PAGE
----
Top trends for 2017


To inspire you for your entrepreneurial endeavors we present ten trends likely to impact the food industry in 2017 and beyond: clear labelling, plant-based products, reduced sugar, personalized nutrition and many more!


This blog post is part of the 'Future trends' series of the KATANA Accelerator: a EU-funded platform for promising entrepreneurs who want to co-create the future of agri & food business. Visit the KATANA website for a complete overview of articles in the 'Future trends' series.


Innova Market Insights identified the Top Trends for 2017 from its ongoing analysis of key global developments in food and drink product launches worldwide. Health seems to be a stand-out element once again this year. We see a consumer push towards clean labelling and healthy options with a heightened awareness of the farm to fork dynamic and food waste.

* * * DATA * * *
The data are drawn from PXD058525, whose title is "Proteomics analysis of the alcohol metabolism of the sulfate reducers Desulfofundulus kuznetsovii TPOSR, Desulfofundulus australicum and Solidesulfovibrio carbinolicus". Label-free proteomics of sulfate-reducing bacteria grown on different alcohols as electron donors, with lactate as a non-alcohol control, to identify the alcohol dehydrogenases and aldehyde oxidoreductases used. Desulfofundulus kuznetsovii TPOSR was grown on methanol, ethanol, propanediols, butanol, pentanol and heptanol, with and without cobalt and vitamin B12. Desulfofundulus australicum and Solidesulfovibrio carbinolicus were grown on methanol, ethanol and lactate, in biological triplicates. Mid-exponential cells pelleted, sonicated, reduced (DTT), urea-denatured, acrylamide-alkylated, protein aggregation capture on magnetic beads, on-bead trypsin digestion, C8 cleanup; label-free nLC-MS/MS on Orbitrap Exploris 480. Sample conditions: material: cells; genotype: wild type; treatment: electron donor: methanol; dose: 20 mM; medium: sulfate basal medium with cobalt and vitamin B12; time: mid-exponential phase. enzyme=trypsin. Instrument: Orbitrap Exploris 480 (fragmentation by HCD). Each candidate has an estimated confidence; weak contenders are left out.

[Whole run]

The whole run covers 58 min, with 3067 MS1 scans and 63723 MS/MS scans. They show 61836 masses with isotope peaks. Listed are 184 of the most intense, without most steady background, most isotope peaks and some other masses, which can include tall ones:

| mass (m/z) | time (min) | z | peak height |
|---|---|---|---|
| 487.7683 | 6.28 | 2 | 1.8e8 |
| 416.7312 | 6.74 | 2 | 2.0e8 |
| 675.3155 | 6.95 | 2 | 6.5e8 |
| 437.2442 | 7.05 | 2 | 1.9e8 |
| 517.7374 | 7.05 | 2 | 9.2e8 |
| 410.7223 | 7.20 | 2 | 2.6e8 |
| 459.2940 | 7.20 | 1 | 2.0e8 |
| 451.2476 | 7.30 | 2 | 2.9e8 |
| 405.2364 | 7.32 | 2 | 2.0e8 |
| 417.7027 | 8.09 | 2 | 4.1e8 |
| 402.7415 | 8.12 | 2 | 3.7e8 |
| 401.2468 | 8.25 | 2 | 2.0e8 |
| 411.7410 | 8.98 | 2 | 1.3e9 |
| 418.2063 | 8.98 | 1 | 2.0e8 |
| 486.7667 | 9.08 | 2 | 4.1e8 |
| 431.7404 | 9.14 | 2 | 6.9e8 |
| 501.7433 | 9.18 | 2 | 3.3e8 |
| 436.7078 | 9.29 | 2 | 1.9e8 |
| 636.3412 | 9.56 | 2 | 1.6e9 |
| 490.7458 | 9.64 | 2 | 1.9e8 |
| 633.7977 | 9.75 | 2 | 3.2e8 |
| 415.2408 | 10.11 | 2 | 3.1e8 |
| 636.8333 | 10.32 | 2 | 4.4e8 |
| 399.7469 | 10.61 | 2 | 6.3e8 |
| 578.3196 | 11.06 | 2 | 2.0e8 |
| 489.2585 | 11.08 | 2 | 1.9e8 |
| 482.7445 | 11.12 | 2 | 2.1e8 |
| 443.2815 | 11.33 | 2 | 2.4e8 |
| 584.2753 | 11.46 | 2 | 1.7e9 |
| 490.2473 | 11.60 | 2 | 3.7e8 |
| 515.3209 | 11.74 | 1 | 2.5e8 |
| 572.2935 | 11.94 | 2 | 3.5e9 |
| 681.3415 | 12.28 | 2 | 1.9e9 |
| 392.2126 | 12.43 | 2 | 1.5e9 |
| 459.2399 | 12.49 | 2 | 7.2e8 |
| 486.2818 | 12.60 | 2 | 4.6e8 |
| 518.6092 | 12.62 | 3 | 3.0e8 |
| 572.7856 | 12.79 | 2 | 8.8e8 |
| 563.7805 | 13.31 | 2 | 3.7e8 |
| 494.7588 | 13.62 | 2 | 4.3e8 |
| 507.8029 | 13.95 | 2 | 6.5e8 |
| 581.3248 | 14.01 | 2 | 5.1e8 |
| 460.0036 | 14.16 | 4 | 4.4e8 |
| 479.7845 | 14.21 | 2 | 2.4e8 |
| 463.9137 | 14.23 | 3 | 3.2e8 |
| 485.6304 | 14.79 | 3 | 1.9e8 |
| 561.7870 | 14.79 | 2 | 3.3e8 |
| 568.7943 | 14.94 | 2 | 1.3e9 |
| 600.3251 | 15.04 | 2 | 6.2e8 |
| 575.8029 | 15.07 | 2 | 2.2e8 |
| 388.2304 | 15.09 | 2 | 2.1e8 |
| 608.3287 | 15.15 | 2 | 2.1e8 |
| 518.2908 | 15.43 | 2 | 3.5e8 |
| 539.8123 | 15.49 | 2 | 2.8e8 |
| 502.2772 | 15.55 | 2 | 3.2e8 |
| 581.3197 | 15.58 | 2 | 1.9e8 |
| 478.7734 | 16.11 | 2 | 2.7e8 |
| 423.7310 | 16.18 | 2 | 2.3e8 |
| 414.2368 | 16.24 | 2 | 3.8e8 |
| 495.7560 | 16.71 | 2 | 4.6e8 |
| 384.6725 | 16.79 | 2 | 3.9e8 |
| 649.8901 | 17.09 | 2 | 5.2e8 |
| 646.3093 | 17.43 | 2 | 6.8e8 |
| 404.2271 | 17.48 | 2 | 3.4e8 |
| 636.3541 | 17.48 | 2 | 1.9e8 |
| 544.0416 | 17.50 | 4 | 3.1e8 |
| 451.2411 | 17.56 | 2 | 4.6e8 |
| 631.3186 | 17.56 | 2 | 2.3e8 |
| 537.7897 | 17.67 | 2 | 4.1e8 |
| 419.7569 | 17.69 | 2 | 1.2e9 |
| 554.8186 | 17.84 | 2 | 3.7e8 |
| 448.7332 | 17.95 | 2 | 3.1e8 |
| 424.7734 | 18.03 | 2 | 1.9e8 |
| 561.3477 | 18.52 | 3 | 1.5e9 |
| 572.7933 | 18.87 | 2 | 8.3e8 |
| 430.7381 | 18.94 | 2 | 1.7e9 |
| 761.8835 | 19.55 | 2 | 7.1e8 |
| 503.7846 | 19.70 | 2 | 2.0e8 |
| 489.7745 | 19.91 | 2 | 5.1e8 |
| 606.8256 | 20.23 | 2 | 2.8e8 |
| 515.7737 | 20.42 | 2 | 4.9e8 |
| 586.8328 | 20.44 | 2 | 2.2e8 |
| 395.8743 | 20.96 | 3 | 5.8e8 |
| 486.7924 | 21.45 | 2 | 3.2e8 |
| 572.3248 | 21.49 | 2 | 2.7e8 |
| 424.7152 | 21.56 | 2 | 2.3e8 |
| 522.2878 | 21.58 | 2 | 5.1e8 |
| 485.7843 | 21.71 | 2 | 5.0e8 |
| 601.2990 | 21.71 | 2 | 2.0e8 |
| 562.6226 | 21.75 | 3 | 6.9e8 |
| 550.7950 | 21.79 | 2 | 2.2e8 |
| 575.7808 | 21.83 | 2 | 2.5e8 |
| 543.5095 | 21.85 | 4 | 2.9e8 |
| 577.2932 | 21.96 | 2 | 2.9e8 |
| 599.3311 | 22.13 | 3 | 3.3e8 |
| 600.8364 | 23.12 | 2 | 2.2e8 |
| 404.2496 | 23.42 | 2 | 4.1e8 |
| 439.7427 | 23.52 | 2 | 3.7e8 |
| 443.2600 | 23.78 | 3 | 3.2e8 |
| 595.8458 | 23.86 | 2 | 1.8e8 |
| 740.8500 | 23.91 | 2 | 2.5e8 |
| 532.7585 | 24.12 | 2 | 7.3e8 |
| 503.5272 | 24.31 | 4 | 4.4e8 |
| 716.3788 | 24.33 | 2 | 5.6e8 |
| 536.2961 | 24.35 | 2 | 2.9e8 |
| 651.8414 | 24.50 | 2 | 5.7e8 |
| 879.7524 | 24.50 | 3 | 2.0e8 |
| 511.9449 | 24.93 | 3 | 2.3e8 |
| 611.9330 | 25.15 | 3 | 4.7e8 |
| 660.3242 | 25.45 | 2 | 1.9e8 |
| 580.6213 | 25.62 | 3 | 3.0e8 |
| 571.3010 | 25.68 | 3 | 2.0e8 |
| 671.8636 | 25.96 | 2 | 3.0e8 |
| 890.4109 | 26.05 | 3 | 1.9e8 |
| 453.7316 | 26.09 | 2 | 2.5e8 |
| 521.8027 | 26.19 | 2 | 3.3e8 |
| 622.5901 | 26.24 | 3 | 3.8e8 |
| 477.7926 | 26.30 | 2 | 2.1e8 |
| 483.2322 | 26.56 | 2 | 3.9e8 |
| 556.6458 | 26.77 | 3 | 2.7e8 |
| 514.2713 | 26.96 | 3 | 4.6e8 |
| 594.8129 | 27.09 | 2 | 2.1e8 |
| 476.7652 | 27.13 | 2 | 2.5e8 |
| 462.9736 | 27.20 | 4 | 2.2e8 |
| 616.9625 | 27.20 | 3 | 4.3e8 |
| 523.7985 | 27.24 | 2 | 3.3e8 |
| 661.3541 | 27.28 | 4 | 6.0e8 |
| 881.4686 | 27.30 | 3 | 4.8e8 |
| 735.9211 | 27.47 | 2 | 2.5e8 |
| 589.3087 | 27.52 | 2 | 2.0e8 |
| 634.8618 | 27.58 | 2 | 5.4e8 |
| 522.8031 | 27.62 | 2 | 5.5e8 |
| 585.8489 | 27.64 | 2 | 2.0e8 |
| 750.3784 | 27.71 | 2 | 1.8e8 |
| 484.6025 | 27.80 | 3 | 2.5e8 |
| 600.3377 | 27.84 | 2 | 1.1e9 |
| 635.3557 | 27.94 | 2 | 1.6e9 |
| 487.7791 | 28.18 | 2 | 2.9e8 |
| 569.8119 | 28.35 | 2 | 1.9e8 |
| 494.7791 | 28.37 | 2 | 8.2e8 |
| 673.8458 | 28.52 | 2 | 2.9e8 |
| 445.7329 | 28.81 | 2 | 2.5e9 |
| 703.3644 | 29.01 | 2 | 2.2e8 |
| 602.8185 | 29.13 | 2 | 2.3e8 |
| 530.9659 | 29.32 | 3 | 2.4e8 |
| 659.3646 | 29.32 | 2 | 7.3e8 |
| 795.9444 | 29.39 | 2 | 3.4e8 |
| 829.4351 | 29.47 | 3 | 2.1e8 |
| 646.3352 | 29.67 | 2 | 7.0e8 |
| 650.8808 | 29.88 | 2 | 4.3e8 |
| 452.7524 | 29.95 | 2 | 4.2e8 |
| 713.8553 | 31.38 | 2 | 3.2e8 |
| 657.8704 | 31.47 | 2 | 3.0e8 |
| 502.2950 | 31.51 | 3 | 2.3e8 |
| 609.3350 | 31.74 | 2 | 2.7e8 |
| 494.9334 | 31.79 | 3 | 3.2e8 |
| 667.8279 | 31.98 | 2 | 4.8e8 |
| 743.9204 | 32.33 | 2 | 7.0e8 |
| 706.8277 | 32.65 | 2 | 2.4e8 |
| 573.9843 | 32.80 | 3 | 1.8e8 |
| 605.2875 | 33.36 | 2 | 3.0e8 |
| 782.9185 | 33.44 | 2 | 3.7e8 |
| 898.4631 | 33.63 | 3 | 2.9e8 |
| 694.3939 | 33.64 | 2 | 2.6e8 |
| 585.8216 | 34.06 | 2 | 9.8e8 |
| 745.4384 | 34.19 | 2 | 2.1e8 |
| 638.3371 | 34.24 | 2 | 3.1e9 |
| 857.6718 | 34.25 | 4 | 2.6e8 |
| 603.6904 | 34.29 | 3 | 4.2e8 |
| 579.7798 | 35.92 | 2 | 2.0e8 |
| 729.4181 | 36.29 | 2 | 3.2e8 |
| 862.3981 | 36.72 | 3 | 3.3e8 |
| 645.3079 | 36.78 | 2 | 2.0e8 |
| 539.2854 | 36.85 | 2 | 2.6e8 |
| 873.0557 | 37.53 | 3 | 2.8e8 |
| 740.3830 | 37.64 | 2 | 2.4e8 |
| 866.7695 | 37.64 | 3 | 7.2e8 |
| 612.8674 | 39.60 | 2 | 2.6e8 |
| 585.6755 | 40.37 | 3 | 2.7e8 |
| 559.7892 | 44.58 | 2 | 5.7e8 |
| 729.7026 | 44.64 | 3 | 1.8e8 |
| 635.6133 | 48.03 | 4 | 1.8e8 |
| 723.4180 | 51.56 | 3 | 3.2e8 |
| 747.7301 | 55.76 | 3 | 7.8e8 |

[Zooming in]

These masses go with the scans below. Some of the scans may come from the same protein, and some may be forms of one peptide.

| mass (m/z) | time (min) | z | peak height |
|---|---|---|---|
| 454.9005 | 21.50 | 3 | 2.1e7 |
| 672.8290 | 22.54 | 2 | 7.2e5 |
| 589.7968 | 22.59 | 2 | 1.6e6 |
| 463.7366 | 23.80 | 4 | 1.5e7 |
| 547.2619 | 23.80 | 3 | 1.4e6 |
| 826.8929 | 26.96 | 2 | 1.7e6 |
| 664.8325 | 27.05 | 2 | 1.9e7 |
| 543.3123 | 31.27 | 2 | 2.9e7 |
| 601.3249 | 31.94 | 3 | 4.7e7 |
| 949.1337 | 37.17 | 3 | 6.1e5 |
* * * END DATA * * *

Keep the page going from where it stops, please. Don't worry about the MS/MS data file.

Clean supreme

This healthy, natural trend first made the list in 2008, and has continued to secure its place in the ‘Top 10’ ever since. Nowadays, it’s about cleaner formulations, more transparency and using new, milder processing technologies. It is also about avoiding ingredients that have negative perceptions around them like palm oil, fat, sugar & salt. Consumers are now, more than ever, tuned into what they are purchasing and eating. The next generation of consumers wants to make informed, conscious decisions.

Disruptive green

Plants are ‘in’ right now. New product launches with plant-based claims have gone up almost seven times since 2011 and are now considered ‘mainstream’. Plant-based milk and meat alternatives are all showing strong market growth. This growth has led to exciting new product innovations in the space to keep up with demand. Seaweed is also one to watch for the coming year and beyond; producers are finding new applications for it in Western markets due to its wide-ranging health benefits.

Sweeter balance